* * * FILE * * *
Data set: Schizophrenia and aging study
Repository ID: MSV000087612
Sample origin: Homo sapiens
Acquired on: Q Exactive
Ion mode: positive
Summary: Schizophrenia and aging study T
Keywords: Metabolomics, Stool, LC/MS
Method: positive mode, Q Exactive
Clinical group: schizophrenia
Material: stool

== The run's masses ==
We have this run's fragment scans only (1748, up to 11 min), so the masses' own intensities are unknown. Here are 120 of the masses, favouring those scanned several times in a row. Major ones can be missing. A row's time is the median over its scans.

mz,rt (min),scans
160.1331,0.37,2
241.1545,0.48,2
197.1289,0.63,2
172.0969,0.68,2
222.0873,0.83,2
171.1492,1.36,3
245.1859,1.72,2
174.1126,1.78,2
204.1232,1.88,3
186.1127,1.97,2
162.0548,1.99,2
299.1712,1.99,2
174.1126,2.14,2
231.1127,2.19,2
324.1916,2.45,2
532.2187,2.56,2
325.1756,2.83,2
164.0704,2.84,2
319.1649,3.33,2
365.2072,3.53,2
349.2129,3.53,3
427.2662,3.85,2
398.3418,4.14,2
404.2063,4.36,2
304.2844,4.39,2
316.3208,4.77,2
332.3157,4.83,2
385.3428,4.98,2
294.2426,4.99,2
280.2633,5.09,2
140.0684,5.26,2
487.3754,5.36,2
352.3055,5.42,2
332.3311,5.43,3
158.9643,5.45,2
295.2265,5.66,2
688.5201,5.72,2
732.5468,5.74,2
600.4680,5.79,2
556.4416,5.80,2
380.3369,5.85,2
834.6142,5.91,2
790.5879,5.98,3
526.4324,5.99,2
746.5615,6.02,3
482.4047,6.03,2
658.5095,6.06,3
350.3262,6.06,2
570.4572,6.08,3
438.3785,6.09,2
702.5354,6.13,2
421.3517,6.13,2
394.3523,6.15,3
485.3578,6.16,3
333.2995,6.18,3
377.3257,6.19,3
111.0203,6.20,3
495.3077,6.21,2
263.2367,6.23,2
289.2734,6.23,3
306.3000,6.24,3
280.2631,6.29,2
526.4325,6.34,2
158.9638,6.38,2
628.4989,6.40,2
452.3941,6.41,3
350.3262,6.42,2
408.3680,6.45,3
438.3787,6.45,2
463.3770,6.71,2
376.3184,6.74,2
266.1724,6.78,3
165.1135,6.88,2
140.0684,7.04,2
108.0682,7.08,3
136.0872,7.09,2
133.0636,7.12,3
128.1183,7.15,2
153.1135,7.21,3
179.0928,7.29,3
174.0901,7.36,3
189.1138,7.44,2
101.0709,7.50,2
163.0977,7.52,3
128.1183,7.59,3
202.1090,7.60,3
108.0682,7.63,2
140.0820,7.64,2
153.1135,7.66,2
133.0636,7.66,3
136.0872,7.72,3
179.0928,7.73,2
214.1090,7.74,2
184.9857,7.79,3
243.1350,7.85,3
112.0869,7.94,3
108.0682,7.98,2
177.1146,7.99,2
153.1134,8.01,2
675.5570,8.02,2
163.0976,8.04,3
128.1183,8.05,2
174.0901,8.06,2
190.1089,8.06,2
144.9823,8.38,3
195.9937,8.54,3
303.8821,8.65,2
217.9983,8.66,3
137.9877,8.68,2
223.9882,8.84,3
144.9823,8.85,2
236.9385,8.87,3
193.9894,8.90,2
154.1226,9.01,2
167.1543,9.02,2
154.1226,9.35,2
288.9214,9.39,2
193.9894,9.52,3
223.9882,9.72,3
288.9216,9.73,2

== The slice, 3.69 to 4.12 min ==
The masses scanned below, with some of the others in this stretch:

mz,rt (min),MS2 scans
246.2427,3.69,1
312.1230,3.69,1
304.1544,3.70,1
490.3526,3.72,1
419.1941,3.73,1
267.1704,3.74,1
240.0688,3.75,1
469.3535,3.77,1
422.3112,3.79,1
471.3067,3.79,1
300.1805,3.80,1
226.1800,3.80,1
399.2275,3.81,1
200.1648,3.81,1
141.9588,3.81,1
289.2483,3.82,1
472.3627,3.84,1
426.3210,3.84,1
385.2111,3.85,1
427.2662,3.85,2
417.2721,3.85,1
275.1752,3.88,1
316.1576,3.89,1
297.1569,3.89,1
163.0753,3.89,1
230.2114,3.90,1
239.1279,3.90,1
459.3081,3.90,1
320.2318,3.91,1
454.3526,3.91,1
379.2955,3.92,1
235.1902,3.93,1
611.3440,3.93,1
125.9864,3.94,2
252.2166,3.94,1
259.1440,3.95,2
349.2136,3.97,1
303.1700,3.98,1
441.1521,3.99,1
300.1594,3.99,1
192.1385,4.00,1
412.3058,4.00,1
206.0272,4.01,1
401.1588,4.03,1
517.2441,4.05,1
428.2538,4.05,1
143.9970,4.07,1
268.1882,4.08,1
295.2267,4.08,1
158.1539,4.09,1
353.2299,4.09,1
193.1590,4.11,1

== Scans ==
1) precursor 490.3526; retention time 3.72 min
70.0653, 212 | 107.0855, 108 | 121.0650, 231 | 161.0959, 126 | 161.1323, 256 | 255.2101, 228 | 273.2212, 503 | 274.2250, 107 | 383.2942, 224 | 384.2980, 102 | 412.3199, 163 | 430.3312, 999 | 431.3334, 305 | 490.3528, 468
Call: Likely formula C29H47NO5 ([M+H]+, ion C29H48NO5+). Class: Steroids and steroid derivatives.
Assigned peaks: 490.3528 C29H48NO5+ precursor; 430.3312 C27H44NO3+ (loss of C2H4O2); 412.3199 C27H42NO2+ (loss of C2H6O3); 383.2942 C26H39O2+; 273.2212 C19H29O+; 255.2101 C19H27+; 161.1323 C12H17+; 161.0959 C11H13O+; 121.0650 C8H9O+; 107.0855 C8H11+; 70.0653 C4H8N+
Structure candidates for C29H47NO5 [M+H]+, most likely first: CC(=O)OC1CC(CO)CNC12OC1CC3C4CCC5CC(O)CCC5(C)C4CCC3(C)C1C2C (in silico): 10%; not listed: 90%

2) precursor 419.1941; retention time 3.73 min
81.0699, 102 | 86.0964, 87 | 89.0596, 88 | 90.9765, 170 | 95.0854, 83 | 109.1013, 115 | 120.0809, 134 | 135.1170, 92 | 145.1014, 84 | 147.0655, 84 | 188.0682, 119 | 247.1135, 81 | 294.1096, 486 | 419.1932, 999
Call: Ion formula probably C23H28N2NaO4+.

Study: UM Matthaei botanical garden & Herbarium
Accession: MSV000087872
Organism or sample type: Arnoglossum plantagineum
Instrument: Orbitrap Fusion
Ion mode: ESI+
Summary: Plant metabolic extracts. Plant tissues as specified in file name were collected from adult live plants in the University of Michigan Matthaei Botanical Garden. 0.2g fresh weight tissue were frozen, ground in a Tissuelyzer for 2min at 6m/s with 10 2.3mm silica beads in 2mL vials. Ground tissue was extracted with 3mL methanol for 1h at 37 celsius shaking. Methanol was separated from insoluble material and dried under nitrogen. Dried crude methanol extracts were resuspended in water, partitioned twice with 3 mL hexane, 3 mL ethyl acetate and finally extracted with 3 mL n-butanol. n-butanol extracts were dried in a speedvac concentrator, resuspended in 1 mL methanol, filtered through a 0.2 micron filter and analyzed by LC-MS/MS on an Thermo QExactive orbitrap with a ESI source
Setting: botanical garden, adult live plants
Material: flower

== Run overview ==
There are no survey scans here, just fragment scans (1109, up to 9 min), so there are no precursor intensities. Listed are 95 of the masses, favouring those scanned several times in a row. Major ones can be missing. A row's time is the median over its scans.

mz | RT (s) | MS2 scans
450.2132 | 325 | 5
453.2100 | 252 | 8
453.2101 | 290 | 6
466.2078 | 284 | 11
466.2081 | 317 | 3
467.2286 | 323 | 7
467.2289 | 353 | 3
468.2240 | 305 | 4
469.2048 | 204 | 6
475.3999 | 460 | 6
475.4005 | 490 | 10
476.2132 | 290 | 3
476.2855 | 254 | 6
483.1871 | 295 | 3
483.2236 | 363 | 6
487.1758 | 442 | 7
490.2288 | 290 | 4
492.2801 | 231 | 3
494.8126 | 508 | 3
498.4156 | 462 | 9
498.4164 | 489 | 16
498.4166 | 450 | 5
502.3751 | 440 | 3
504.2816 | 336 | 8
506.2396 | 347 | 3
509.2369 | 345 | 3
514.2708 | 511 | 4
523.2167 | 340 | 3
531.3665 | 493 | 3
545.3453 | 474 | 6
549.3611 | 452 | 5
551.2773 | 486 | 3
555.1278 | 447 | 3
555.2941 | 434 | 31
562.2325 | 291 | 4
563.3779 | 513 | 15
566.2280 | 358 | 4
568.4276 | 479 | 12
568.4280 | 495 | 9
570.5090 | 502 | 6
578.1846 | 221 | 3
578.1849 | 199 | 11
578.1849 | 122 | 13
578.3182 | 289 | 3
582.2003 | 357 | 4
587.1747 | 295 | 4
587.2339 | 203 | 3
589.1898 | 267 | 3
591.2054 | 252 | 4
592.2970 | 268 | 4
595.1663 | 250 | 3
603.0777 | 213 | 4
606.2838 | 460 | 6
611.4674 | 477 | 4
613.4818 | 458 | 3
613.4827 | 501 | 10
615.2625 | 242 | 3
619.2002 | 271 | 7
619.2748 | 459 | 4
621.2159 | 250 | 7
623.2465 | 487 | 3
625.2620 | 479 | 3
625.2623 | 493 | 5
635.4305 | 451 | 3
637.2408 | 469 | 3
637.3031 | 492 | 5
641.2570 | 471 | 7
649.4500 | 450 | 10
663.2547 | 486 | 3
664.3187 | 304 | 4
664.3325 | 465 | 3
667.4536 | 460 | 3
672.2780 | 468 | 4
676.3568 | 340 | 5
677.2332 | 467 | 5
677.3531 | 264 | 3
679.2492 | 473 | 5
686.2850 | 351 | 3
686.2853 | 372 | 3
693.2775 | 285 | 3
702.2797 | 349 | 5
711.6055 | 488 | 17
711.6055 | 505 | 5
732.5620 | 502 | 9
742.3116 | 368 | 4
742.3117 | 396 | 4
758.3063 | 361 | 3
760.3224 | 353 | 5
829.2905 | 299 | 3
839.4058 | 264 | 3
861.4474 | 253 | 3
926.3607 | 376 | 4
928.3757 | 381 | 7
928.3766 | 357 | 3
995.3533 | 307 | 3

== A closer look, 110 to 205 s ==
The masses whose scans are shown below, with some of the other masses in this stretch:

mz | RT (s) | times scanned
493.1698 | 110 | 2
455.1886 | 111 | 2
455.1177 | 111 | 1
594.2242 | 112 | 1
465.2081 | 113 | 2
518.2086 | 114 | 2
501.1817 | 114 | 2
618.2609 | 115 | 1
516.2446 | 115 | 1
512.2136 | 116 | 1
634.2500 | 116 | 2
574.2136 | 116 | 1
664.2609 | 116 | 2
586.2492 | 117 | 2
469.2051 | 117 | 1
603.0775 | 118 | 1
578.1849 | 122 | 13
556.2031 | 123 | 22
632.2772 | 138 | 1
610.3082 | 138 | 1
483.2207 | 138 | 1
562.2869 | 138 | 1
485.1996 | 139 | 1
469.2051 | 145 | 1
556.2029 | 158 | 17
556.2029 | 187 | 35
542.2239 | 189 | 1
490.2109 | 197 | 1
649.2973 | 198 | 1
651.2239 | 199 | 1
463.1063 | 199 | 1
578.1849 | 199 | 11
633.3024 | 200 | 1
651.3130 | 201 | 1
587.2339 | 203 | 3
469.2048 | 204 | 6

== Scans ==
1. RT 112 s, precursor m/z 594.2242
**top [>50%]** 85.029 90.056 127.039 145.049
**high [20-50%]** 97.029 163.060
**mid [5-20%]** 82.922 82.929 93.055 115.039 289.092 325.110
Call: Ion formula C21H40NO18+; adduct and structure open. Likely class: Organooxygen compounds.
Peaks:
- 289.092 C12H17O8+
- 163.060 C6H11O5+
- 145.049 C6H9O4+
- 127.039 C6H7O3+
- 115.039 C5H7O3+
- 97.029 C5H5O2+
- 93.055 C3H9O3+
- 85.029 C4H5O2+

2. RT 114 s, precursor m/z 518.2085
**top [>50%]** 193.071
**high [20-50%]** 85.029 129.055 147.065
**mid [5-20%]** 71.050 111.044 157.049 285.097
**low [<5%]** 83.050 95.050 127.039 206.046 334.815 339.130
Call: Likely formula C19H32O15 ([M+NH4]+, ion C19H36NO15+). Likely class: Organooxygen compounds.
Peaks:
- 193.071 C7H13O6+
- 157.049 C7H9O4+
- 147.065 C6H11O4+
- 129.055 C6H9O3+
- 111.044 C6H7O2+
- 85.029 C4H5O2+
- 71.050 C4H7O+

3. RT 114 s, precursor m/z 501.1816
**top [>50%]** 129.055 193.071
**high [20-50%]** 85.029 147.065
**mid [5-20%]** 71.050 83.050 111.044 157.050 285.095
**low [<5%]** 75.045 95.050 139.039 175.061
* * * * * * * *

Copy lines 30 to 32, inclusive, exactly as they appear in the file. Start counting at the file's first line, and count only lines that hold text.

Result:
325.1756,2.83,2
164.0704,2.84,2
319.1649,3.33,2